Much Ado About Nothing

Pdf fan dd71f526917d6085d66d045bd94fb5b55d02a108dd45d836cbdd4abe2d4c043d Tap here to download this LitChart! (PDF)
Leonato’s daughter, Beatrice’s cousin, and the beloved of Claudio. On the night before her wedding, Hero is unknowingly impersonated by Margaret and framed for being unfaithful to the groom, Claudio. She is publicly shamed at her wedding, and her father Leonato hides her away, pretending she is dead until the slander has been discredited. Hero is one of the characters who participates in the scheme to bring Benedick and Beatrice together.

Hero Quotes in Much Ado About Nothing

The Much Ado About Nothing quotes below are all either spoken by Hero or refer to Hero. For each quote, you can also see the other characters and themes related to it (each theme is indicated by its own dot and icon, like this one:
Love and Masquerade Theme Icon
). Note: all page and citation info for the quotes below refers to the Simon & Schuster edition of Much Ado About Nothing published in 1995.
Act 2, Scene 1 Quotes

“Speak low, if you speak love.”

Related Characters: Don Pedro (speaker), Hero
Page Number: 2.1.97
Explanation and Analysis:

After Beatrice tells Hero that courtship is like a dance, the partygoers all arrive wearing masks. Don Pedro, pretending to be Claudio, immediately approaches and begins dancing with her. The two exchange some flirtations, before Don Pedro offers this romantic line: "Speak low, if you speak love." After this line, the pair moves aside and begin to whisper.

Don Pedro's words seem to imply that courtship should be secretive and done in whispers, which is ironic since he is pretending to be Claudio – it's a really secret courtship, with secrets kept even from Hero. However, while there is a romance to the secrecy of courtship, the play will also show how such secrecy can be destructive and leads to jealousy in general, and men's fear of being cuckolded more specifically, that can be particularly dangerous for women. Even in this scene, Claudio worries that Don Pedro is actually wooing Hero for himself. Later, Don John will make it appear that Hero has secretly been seeing other men, which causes Claudio to abandon Hero. So, just to make it clear: here Claudio is part of a scheme in which another man woos Hero for him, but later he immediately condemns Hero for allegedly seeing other men. The "secrecy" of love therefore seems to create a space not just for romance but also for masculine anxiety about love, and perhaps also misogyny toward women.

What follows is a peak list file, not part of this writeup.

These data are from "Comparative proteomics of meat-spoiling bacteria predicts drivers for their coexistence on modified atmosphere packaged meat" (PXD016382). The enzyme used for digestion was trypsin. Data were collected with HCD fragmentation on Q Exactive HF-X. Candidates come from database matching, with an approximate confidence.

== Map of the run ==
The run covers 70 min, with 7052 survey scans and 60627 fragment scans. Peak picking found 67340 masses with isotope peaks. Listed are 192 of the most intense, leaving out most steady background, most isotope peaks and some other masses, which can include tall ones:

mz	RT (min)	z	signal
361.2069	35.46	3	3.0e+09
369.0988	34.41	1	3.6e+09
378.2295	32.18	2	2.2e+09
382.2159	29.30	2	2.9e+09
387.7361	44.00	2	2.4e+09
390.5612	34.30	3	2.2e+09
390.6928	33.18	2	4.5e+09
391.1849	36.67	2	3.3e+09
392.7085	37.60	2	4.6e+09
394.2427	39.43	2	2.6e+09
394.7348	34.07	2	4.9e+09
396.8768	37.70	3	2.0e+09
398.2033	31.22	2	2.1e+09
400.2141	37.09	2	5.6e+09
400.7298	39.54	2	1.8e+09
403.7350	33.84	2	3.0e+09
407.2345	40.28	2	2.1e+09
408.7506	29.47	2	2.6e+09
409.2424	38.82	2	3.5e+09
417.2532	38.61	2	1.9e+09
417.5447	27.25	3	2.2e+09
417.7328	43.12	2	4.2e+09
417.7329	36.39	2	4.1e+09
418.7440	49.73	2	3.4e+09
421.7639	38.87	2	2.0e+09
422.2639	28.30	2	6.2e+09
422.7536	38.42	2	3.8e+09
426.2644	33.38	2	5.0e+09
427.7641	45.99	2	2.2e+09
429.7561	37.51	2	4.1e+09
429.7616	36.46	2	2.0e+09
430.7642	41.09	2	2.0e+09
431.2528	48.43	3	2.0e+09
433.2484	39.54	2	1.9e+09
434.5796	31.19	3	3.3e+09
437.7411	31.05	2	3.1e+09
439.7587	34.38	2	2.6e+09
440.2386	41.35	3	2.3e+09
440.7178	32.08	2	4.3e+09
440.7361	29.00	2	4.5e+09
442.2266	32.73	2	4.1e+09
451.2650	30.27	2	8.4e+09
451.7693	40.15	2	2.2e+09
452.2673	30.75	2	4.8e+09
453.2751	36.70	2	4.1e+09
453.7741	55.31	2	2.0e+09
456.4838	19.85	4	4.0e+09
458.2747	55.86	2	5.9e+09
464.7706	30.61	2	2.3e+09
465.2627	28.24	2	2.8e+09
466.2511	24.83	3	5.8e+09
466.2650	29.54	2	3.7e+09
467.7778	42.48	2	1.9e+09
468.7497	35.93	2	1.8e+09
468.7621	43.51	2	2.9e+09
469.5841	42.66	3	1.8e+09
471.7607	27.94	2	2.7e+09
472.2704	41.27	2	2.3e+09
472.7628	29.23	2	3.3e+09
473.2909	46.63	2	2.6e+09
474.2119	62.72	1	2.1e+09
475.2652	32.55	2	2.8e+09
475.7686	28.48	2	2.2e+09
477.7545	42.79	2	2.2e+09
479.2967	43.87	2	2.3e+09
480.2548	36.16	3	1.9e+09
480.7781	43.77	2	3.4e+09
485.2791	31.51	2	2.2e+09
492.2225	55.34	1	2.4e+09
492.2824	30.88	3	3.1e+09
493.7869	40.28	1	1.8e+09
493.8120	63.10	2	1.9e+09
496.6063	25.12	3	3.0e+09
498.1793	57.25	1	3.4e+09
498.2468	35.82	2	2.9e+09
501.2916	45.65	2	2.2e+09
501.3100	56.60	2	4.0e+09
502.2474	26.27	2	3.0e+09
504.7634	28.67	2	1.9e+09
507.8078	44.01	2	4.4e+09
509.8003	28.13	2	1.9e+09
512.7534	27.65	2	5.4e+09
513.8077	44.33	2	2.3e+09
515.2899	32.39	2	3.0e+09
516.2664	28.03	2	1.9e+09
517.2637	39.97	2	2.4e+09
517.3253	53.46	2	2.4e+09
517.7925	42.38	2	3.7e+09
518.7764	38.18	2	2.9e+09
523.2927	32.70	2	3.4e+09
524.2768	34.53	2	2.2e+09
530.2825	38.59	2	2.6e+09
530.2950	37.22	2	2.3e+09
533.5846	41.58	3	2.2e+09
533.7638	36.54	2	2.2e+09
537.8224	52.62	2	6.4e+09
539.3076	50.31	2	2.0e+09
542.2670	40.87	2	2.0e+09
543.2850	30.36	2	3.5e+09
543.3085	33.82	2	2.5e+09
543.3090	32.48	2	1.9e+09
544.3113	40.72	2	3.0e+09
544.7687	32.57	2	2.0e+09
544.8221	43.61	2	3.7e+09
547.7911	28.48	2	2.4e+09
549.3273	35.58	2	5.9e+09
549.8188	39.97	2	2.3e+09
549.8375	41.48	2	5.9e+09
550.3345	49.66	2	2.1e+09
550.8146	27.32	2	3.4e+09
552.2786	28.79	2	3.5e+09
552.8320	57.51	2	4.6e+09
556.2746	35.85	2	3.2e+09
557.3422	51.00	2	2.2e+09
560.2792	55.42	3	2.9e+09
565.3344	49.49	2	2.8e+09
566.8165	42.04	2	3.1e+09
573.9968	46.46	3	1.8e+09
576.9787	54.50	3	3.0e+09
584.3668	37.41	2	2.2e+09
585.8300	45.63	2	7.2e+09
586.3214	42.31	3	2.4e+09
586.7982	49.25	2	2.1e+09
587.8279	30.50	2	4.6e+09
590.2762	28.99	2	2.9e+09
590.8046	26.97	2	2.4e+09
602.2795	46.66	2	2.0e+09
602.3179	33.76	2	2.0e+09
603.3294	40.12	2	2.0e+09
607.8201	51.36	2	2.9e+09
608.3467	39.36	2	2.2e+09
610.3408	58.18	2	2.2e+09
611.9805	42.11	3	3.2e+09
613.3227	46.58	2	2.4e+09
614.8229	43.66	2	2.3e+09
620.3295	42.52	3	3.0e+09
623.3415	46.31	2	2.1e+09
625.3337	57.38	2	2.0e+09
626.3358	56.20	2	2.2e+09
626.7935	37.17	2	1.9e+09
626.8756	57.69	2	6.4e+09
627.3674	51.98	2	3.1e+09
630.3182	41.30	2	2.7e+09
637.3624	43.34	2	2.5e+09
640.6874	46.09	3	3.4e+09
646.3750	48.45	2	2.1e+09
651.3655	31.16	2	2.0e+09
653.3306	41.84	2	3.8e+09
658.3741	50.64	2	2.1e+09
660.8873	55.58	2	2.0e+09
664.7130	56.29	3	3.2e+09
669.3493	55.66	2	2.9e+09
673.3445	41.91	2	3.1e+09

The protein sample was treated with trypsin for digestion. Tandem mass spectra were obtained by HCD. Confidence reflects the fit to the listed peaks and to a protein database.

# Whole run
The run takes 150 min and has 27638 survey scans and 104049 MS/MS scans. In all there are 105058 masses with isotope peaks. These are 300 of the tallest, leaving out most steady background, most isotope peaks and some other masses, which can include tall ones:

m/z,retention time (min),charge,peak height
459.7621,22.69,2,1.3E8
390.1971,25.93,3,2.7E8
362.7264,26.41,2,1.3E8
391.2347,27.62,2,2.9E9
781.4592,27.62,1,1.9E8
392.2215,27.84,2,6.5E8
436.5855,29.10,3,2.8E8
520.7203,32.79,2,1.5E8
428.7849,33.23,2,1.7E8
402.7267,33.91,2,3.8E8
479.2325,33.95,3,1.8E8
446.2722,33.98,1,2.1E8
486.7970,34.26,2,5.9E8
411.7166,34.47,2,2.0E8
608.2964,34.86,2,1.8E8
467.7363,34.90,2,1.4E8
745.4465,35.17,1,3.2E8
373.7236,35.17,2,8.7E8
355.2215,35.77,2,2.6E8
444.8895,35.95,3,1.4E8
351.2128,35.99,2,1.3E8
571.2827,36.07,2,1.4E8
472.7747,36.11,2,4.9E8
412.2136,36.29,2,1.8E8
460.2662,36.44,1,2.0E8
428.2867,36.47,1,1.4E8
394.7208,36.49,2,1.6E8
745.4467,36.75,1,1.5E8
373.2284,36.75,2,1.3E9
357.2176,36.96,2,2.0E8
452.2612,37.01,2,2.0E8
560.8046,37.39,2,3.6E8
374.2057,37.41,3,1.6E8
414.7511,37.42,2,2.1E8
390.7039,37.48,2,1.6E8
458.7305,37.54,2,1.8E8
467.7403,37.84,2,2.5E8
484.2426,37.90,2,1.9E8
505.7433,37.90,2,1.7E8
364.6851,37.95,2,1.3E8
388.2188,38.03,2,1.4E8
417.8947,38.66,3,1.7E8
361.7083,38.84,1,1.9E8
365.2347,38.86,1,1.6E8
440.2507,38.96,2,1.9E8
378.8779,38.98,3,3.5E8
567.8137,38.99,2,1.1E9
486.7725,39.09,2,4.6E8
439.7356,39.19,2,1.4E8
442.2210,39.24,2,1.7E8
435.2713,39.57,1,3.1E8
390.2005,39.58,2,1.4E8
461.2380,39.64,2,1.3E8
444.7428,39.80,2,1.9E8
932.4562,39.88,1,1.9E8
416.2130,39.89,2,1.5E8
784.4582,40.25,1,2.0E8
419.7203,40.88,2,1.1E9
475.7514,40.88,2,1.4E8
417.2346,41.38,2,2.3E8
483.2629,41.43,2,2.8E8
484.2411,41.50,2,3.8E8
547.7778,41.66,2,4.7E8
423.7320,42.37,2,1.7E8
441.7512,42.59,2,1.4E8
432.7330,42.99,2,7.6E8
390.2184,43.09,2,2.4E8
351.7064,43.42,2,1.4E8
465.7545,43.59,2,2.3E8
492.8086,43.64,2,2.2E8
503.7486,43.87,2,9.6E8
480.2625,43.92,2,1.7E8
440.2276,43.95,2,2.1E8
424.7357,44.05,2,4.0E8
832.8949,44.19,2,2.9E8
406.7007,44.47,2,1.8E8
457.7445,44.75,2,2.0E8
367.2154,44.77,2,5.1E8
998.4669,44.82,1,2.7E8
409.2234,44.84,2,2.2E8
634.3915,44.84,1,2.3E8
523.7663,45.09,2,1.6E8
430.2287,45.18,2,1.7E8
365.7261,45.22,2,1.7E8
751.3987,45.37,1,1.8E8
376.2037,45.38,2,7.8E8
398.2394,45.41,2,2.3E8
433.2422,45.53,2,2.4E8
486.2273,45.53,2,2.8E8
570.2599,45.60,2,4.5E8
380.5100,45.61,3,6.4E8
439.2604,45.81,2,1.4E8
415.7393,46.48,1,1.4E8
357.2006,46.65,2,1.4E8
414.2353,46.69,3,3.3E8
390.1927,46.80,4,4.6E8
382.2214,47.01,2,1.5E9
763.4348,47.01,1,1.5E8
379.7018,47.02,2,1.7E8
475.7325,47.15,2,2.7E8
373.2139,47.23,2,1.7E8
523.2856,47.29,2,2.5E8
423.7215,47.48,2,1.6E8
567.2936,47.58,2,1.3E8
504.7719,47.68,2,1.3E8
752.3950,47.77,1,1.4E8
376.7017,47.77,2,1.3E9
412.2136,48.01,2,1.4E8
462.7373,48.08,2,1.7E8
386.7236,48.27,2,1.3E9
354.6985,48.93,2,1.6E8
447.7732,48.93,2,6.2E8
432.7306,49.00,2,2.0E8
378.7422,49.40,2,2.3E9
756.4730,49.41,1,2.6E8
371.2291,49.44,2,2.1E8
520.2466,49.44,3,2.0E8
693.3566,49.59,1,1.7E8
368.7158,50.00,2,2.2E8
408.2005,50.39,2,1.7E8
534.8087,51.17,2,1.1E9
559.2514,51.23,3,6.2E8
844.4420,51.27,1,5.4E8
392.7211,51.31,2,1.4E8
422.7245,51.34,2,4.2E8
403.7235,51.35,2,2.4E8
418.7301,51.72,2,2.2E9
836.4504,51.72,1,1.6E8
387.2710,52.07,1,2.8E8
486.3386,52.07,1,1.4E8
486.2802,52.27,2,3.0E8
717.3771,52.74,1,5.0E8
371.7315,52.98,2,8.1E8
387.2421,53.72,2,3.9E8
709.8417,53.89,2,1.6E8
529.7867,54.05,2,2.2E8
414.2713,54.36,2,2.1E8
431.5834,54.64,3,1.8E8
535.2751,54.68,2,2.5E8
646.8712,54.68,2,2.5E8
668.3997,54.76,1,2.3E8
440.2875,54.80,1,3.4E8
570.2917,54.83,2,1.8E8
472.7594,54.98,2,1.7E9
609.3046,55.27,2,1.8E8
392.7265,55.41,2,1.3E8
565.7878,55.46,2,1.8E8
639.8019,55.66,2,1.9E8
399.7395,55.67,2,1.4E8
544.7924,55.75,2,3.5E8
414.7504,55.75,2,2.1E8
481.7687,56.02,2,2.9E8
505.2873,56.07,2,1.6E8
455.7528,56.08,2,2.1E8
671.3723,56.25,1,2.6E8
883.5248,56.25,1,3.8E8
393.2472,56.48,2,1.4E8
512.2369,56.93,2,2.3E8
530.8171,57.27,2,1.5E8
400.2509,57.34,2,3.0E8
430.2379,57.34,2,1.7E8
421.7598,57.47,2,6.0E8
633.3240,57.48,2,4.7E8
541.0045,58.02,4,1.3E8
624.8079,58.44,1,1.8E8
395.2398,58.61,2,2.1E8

A+

Unlock explanations and citation info for this and every other Much Ado About Nothing quote.

Plus so much more...

Get LitCharts A+
Already a LitCharts A+ member? Sign in!
Act 3, Scene 1 Quotes

“…of this matter
Is little Cupid’s crafty arrow made,
That only wounds by hearsay.”

Related Characters: Hero (speaker)
Page Number: 3.1.23-24
Explanation and Analysis:

Most of the characters are now conspiring to get Beatrice and Benedick to fall in love. Here, Hero sends Margaret to get Beatrice and to say that she has overheard Hero and Ursula gossiping. Hero then tells Ursula that they must get Beatrice to overhear them talking about how Benedick "is suck in love with Beatrice." By overhearing this, they hope, Beatrice will then fall in love with Benedick. Hero claims that it is moments of gossip like this one that comprise Cupid's arrows, which "only [wound] by hearsay."

Hero's theory of how love works seems to be generally upheld by the events of the play, as Benedick and Beatrice do end up falling in love, but the theory also applies more generally to information and the way that characters view the world, in this play and in most Shakespearean comedies. Errors, misunderstandings, mistaken identities, gossip, and lies become the substance of reality for comedic characters; confusion abounds until the play concludes and the thick layers of mistakes and untruths are unwoven.

Act 4, Scene 1 Quotes

“But mine , and mine I lov'd , and mine I prais'd,
And mine that I was proud on, mine so much
That I myself was to myself not mine,
Valuing of her; why, she— O! she is fallen Into a pit of ink…”

Related Characters: Leonato (speaker), Hero
Page Number: 4.1.144-148
Explanation and Analysis: